How to Waterproof Hiking Boots

Because almost all hiking boots are factory-treated with a Durable Water Repellent (DWR) finish, new boots rarely require treatment out of the box.

But that finish will eventually wear off and need replacing. You’ll know it’s time when you see that water no longer beads up and rolls off the boot's surface and that water is consistently absorbing into the outer layer of your boots.

The main steps to waterproofing your hiking boots are:

  • Choosing the appropriate waterproofing treatment
  • Cleaning your boots
  • Applying the waterproofing treatment
  • Drying your boots

Choosing a Waterproofing Treatment

applying a waterproof treatment to hiking boots
  • Typically, waterproofing treatments are designed for either full-grain leather or “rough” leathers like suede or nubuck. Be sure to read product descriptions and product application instructions carefully before you buy and use a waterproofing treatment.
  • Wax-based leather waterproofing treatments, once the norm, are less common now. And if you want the option of resoling your boots later, avoid them because wax residue impairs the ability of a new adhesive to bond with a new sole.
  • If your hiking boots have a Gore-Tex® membrane, or another type of waterproof/breathable membrane, no treatment is needed in those areas. Simply clean the fabric in those areas.

Prepare Your Boots for Waterproofing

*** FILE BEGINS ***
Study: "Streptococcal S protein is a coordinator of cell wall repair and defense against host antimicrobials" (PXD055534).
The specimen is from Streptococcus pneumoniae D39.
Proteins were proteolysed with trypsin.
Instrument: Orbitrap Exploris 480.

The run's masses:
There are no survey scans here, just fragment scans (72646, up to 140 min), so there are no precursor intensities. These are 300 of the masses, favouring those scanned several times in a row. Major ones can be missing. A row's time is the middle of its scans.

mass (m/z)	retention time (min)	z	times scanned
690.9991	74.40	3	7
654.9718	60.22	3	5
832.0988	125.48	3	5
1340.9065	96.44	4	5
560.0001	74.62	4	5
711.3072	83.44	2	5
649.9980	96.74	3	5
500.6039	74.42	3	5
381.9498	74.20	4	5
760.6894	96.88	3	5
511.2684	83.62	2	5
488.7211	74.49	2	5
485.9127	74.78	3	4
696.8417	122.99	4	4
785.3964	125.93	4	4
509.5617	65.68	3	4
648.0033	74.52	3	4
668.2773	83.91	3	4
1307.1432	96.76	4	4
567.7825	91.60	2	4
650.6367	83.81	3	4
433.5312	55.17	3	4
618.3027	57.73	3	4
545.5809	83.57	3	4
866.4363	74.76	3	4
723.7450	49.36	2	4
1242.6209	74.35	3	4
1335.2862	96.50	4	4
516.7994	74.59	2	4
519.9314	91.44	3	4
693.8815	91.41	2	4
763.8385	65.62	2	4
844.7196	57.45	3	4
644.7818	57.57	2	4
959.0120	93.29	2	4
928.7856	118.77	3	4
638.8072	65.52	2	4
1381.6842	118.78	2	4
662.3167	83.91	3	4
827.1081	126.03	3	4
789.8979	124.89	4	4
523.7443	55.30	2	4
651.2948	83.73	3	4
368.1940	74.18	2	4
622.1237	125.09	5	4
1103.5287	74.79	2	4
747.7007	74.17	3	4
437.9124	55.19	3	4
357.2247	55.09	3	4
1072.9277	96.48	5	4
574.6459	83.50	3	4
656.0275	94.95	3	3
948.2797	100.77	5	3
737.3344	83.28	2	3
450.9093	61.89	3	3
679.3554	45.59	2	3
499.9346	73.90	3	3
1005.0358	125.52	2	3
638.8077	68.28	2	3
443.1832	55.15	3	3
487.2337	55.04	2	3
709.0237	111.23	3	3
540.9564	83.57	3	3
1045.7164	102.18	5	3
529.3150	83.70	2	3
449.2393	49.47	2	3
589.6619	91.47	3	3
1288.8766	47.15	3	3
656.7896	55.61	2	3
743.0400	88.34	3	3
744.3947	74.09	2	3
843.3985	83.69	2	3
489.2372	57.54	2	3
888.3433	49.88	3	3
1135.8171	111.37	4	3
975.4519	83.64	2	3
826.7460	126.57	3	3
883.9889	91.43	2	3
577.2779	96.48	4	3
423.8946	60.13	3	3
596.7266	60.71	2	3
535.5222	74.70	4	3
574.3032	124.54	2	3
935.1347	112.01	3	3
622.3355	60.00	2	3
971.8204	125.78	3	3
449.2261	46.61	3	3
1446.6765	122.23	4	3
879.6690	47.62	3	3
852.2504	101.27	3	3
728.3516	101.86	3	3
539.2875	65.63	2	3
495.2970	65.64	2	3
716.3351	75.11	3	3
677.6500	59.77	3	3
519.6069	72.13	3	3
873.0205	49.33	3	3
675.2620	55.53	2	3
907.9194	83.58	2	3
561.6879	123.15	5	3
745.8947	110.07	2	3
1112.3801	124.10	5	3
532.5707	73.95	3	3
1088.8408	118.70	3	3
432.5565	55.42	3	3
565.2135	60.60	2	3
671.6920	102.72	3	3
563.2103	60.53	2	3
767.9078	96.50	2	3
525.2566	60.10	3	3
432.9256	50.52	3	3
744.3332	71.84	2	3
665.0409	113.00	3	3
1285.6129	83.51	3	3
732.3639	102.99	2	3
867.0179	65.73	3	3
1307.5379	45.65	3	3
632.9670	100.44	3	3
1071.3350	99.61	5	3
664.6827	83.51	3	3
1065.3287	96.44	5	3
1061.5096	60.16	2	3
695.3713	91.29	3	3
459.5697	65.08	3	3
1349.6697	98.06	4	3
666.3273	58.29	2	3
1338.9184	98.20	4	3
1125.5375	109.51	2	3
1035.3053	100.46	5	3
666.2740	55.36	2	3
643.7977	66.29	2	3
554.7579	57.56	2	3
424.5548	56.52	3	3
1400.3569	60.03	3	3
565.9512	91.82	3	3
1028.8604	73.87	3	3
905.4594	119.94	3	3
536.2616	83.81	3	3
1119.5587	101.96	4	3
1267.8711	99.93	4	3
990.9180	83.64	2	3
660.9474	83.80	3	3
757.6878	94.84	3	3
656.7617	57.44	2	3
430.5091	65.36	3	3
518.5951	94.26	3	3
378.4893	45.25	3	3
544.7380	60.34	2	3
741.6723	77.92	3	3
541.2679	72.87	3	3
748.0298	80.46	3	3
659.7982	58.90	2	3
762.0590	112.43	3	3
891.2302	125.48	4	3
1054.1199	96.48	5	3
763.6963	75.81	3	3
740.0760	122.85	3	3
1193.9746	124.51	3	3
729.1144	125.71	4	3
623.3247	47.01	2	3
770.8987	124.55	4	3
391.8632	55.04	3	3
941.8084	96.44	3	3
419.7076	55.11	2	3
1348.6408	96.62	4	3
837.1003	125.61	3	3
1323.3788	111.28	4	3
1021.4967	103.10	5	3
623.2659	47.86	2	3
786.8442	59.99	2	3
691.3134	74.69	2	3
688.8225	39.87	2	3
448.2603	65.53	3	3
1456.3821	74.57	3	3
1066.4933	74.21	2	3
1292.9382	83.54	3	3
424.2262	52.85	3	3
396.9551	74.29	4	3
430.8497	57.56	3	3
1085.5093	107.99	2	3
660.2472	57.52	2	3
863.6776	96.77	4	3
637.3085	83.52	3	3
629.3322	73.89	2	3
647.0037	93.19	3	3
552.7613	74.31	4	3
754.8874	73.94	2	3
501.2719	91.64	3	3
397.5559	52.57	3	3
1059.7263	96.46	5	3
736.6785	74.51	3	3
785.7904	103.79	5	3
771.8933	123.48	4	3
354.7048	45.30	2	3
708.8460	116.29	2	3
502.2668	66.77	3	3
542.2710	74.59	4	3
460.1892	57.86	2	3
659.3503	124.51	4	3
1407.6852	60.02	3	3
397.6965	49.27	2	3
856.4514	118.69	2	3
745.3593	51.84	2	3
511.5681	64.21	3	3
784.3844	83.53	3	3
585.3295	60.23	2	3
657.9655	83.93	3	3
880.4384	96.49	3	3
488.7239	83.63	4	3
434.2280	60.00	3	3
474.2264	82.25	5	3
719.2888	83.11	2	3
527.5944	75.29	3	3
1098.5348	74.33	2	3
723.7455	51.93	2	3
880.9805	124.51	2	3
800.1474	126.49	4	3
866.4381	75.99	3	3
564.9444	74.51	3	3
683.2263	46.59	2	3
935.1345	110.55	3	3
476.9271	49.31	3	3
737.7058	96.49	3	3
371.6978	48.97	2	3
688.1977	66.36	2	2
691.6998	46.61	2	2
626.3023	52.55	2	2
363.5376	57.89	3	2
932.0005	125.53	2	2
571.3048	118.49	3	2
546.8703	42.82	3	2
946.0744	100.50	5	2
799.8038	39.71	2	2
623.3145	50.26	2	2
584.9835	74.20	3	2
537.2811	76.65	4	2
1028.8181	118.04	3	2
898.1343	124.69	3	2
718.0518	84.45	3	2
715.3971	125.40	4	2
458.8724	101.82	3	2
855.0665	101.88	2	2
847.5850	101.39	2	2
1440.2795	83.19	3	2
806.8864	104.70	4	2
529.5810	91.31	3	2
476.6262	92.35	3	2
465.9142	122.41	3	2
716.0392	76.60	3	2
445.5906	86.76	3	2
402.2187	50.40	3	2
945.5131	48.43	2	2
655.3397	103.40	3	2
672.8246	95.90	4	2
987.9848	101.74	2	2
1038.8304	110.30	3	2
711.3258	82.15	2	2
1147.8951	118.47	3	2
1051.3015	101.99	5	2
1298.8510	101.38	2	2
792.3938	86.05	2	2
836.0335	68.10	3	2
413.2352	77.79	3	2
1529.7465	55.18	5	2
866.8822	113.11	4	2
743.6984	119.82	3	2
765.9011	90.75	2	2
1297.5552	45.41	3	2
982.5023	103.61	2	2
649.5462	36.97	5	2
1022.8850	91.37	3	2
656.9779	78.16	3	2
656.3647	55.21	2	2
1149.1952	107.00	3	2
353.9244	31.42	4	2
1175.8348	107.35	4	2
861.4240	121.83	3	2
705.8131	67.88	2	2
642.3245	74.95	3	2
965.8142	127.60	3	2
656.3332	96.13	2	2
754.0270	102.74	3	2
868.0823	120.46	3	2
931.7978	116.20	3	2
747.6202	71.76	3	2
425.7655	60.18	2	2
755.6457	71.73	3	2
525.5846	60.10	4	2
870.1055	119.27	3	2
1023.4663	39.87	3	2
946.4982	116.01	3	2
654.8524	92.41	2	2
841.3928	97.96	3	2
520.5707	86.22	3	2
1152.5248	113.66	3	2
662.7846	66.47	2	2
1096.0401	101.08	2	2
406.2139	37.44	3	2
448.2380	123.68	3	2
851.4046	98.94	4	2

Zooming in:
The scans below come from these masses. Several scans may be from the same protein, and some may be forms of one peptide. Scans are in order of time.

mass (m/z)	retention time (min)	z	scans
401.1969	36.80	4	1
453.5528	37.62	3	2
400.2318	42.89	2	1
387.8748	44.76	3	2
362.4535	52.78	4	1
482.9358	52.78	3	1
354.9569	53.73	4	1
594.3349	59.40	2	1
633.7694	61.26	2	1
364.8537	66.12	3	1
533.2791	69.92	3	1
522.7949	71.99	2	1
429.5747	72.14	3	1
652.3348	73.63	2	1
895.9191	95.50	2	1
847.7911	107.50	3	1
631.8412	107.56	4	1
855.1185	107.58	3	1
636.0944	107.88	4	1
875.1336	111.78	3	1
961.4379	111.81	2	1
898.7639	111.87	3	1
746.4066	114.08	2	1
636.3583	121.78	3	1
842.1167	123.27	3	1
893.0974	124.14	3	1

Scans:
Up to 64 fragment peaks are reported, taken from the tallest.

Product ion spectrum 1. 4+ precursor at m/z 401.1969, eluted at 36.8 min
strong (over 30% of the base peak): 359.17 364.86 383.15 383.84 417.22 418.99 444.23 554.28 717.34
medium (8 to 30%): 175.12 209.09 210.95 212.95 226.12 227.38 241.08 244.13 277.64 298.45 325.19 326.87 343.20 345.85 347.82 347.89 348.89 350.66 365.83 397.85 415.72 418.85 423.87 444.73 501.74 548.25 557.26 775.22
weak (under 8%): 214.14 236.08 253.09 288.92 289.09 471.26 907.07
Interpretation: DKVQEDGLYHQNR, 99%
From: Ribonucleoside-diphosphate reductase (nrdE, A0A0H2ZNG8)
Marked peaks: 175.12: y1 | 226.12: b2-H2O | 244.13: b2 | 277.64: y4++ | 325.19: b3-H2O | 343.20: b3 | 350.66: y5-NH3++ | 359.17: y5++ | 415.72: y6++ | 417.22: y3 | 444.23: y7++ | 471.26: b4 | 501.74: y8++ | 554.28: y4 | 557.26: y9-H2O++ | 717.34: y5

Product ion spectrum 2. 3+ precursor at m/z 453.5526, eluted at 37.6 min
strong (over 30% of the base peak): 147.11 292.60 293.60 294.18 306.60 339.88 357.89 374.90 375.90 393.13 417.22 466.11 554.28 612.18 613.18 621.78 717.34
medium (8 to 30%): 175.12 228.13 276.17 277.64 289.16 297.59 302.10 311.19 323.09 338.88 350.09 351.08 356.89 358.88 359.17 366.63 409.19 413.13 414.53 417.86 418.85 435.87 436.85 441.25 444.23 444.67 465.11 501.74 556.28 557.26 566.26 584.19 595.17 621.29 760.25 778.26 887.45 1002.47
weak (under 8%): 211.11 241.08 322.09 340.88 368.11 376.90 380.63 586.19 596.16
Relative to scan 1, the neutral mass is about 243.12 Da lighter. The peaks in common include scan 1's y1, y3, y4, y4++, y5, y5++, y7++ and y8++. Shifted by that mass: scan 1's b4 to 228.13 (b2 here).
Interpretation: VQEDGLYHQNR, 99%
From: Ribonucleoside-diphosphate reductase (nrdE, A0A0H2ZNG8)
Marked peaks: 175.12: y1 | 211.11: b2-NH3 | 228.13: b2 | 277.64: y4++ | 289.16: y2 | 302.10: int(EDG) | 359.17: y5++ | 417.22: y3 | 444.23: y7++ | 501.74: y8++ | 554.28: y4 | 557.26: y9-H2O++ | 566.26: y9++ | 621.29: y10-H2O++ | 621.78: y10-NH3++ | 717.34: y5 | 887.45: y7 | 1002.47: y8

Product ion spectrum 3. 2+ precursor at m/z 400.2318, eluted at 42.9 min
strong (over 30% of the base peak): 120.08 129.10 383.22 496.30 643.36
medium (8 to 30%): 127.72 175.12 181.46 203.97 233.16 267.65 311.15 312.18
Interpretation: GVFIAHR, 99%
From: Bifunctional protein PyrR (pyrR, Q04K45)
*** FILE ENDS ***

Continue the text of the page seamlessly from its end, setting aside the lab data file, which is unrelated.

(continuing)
Waterproofing products work best on clean, damp boots. You don’t want dirt or grit to compromise coverage and penetration and you need water inside that exterior layer of the boots to help draw the waterproofing treatment fully in.

To clean your hiking boots:

  1. Remove laces prior to cleaning.
  2. Use a soft brush to gently remove dust and dirt.
  3. For a more thorough cleaning, add running water and whatever boot cleaner you have chosen.

For more details on how to clean your boots prior to waterproofing them, read How to Clean Hiking Boots.

Applying the Waterproofing Treatment

  • Start by ensuring that water is soaked fully into the thickness of your boot leather. If you just finished cleaning them, the time is ideal.
  • Running water over your boots isn’t sufficient; it takes a long time to soak water into the leather.
  • If your boots are dry or aren’t wet enough after cleaning, wrap a very wet towel around them and let them sit in a utility sink for a couple of hours.
  • Once water is fully soaked into your boots, apply the waterproofing treatment. Steps vary, so read and carefully follow the application instructions for your product.

Drying and Storage Tips After Application

  • Dry boots at normal temperature in a place with low humidity.
  • Do not use a heat source.
  • For quicker drying, use a fan.
  • You can also stuff newspaper into the boots to speed drying; change the paper frequently (whenever it’s damp).
  • Store boots where temperatures are stable and normal. Do not store boots in attics, garages, car trunks or any damp, hot or unventilated place.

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Breaking in Your Hiking Boots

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